It’s been 10 years since I stepped off a ledge and landed at TechCrunch.
I don't get self referential a lot here on the pages of TC, but I figured that a tin anniversary is a nice time to look at what we've done over the past decade as we approach this year's Disrupt, coming up on September 19th-21st in San Francisco.
Like many people who have joined our team over the years, when I came on board, I landed right into the middle of the TechCrunch Disrupt conference '“ the proverbial fire. All hands on deck, circulating the tables, scooping news, preparing for their interviews, handling the logistics of a huge event with split second decisions and changing conditions every minute. With everyone offering help to each other where needed.
I never forgot that intense 'œteam first' vibe and have tried to carry it forward with us.
Since 2013, nearly 3 billion visitors have read what TechCrunch has to say about the world of startups. It's been amazing to spend a decade at the startup ecosystem publisher of record, and it's never been boring.
There are too many stories over the past decade to mention them all, but there have been some bangers. The intense examinations of how burrowing owls connect to the SF housing crisis, scooping the death of Google+, defining the Unicorn, blockbuster investigations into spyware tools, disclosing Facebook playing fast and loose with Apple rules and the resulting deactivation of its own internal apps, Apple re-launching Maps and apologizing for the Mac Pro (when I published a rare full transcript of an Apple executive interview '“ that was a fun call), the story of when two hackers saved the Internet, plenty of acquisition scoops, crazy early coverage of future giants like Robinhood, when we accidentally deactivated when we traveled halfway around the world to be the first to find the man who deactivated Trump's Twitter account, and in a very TechCrunch move, plenty of coverage of'¦TechCrunch.
Throughout this period we've endured a long list of owners above us who never really '˜got' what TechCrunch was about. Thankfully, Yahoo’s current leadership does get it, the CEO even launched his company on our stage 13 years ago.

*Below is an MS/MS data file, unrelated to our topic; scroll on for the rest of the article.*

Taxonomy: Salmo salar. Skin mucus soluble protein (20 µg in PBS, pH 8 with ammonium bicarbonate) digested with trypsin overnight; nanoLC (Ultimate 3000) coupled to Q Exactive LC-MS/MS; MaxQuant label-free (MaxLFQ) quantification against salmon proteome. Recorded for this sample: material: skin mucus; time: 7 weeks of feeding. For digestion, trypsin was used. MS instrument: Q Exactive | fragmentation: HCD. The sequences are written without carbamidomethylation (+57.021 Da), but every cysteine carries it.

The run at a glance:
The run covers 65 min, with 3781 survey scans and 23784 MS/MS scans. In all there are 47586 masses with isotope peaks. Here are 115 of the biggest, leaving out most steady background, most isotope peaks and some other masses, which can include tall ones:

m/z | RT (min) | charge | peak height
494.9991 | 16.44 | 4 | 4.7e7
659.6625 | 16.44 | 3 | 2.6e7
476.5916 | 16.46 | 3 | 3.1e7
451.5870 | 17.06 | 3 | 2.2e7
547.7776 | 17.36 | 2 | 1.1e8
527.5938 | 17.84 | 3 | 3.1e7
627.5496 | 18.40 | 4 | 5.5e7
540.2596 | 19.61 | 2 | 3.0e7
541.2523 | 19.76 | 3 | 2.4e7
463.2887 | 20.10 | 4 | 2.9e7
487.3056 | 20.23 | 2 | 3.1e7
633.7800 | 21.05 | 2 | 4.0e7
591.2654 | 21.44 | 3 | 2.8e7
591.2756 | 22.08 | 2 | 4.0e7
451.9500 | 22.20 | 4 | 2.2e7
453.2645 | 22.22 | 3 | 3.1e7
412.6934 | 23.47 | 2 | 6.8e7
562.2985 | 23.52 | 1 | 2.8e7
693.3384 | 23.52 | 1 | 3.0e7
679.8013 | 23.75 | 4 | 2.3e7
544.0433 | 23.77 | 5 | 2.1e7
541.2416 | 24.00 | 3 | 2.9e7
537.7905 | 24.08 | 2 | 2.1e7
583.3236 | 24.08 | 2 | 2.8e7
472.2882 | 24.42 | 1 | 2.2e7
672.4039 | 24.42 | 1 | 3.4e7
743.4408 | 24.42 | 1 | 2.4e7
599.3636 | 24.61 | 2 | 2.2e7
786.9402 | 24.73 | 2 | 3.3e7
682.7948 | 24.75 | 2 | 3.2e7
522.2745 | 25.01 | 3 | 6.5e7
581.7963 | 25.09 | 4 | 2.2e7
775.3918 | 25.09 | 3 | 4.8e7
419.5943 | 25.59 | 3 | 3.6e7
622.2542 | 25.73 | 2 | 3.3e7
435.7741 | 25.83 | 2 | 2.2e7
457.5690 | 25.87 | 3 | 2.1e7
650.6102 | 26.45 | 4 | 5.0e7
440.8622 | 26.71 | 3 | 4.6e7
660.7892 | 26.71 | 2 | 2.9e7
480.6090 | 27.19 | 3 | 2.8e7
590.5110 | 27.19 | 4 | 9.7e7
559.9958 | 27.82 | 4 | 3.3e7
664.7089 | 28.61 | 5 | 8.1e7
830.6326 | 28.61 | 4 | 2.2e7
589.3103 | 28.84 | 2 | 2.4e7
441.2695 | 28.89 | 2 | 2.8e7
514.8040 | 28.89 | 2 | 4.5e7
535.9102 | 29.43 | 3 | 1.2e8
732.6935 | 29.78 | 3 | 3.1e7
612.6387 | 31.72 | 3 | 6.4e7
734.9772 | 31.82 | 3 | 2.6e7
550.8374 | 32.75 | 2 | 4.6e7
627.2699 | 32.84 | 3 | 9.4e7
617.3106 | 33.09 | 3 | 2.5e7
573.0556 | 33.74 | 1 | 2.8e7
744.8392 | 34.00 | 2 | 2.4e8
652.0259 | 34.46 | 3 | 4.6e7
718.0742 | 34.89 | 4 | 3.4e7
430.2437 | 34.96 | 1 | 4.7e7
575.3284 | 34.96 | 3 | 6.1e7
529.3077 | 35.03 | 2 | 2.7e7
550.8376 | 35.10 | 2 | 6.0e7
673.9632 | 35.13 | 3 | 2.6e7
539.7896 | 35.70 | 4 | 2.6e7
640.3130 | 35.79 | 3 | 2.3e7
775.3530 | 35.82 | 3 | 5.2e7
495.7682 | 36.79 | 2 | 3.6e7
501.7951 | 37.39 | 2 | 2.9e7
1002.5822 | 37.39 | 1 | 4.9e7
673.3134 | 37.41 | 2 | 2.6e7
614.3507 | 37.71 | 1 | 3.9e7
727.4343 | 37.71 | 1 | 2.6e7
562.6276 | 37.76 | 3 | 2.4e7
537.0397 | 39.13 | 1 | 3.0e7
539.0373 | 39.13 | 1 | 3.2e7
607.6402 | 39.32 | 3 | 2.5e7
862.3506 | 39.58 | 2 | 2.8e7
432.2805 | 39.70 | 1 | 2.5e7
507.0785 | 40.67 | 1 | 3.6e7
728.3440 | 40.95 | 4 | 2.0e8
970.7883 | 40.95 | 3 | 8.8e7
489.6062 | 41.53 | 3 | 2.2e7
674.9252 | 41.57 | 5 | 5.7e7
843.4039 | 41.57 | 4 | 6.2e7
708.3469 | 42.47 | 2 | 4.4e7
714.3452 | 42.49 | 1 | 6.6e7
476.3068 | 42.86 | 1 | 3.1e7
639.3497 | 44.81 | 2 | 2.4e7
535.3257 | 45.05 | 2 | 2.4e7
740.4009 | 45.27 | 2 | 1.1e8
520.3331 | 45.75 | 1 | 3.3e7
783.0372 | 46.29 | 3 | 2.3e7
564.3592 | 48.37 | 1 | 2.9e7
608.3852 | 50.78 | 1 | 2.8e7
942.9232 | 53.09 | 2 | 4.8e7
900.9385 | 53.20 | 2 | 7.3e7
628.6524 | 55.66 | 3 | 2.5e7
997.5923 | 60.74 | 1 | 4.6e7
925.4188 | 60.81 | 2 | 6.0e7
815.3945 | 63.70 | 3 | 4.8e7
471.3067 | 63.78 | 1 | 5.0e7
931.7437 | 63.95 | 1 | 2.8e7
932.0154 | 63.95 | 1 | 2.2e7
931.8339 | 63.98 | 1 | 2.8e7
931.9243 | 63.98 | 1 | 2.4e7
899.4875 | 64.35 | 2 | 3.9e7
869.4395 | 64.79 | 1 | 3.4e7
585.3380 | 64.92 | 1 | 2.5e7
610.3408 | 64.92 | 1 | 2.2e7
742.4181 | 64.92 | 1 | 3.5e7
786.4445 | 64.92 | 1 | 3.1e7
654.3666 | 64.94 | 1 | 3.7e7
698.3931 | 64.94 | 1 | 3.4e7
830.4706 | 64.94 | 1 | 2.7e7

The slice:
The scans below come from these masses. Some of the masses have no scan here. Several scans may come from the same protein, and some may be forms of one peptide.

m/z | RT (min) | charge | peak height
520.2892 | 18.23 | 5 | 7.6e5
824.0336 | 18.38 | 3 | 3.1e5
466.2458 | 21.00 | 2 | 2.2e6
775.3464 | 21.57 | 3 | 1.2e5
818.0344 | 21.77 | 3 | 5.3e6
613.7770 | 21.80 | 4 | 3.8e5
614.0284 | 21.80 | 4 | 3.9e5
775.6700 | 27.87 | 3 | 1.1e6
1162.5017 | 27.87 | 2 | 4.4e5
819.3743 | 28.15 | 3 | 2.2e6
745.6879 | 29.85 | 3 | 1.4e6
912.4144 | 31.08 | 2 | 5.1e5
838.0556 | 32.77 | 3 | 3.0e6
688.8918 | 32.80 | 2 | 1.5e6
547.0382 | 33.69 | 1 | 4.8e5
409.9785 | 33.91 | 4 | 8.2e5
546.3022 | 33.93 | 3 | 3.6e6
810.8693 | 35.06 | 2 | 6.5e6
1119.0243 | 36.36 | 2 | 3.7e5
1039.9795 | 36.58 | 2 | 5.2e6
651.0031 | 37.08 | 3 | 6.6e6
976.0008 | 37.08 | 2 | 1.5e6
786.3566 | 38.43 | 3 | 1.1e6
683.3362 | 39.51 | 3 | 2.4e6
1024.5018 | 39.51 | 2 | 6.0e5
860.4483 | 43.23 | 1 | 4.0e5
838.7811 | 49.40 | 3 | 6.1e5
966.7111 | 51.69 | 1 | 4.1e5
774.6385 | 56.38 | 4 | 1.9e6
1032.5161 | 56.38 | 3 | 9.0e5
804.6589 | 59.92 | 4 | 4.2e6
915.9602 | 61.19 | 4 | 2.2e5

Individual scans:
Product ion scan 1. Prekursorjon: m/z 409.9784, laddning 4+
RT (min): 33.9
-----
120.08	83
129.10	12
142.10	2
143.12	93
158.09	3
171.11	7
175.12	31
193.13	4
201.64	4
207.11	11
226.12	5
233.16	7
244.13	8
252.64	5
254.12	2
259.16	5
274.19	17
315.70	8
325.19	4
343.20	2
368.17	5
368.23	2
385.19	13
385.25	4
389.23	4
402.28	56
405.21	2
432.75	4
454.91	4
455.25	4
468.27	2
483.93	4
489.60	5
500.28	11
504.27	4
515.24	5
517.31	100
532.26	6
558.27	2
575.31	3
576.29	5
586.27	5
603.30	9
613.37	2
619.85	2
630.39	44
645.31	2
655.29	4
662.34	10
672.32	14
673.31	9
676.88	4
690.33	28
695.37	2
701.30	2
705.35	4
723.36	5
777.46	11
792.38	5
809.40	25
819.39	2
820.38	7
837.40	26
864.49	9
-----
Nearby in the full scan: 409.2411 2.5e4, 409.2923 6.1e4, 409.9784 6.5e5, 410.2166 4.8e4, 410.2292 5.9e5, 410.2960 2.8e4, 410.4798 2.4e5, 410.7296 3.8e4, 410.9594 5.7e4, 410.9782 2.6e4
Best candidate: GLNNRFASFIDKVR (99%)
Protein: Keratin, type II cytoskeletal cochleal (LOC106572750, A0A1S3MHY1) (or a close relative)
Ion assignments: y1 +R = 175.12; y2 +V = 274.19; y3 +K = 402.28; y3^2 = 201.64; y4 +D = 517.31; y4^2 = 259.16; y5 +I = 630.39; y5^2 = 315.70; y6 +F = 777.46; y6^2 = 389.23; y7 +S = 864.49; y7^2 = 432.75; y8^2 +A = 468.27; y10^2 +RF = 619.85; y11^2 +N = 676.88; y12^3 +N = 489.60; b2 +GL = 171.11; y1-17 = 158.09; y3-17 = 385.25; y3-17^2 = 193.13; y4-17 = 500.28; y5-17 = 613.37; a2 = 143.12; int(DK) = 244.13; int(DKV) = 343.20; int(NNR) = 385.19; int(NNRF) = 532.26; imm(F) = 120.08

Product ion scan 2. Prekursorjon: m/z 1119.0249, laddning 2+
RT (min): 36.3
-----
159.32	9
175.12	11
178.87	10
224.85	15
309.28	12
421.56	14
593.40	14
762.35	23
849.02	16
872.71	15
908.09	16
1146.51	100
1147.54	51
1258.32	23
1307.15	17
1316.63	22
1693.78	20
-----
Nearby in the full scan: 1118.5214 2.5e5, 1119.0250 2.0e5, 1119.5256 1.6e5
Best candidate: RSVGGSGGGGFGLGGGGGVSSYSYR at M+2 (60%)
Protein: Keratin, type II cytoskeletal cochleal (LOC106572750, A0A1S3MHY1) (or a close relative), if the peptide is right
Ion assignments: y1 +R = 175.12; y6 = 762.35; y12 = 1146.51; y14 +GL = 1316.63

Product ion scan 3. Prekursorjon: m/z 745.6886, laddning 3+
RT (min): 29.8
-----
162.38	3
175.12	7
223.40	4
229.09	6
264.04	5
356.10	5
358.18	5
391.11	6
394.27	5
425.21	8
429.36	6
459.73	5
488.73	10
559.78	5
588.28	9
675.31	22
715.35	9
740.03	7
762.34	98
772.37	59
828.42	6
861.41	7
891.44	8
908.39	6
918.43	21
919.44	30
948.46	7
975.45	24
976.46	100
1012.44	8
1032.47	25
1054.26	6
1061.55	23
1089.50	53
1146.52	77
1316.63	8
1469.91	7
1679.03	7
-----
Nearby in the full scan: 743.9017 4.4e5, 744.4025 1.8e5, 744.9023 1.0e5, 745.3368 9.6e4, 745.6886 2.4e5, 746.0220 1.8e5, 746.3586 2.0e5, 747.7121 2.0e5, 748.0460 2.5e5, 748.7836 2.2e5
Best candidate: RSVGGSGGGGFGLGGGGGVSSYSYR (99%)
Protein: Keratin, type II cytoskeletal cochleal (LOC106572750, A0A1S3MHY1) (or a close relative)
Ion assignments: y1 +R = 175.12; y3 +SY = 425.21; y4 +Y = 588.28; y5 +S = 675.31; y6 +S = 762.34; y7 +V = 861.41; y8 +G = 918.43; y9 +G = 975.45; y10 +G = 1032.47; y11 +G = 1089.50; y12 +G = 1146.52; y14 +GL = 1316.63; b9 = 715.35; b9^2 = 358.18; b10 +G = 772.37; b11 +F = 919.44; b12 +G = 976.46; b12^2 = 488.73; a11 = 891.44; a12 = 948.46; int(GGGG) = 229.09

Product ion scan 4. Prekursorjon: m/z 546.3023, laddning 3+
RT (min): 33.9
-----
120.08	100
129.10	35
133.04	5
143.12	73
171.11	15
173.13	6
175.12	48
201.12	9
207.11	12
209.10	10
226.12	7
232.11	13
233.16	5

But in the past, we definitely had to deal with a lot of very aggressive ‘suggestions’ that it took a lot of energy and time to deflect. But it was worth it.
I still remember a conversation with leadership in early 2014 where co-editor Alexia Tsostsis and I were basically told that TechCrunch wasn't a growth property. And, to quote the goat, we took that personally.
Even though we've remained a lean team, typically under 60 people total across our business and editorial teams over most of that period, it didn't stop us.
In fact, it has allowed TechCrunch to remain a permissionless state that has shipped and shipped and shipped without waiting for people or resources.
And we still grew, and are continuing to do so. In spite of everything.
During the past 10 years at TechCrunch we have done, well, a lot.
How was TechCrunch able to keep shipping new experiments, successful products and high quality news without major investment for a decade?
I'm going to give you the secret sauce, right now:
We have hired and fostered extremely talented people and then'¦we trust them.
TechCrunch was already a special place to work when I joined, and we have tried to make sure we never lost its particular blend of anarchy and authority, anchored by a generous spirit.
When people care about one another and that attitude is transmitted from the top, they will deliver outsized efforts on undersized resources for the love of the game and of each other. To support that, my senior staff and I always made an effort to make sure that the job wasn't about us, it was about them, which made them want to be about TechCrunch.
This willingness to help each other has allowed us to punch above our weight forever, beating publications with hundreds or thousands of journalists to stories and trends every single day.
To the consternation of PR departments everywhere, TechCrunch is managed significantly differently than other editorial organizations. Writers assign most of their stories to themselves, and bring editors in later. They generally work in areas of obsession, not beats. The most compelling stories about technology are told by those who are willing to drill all the way down to the whitepaper to understand it.
Whatever point or angle you have about a technology, especially the most important and fundamentally world altering ones, it has to begin at a place of understanding. Otherwise you're building on sand and standing up straw men.
Most of our writers also have direct access to the publish button and generally write their own headlines, deks and ledes. You know, that trust thing.
Why would we hire people who were genuinely obsessed with a given technology or space and then not use their most potent asset: their sense of taste.
These days, you could argue that taste is the only moat. And when you apply that to everything from story sense to sourcing, you get a product that remains vital.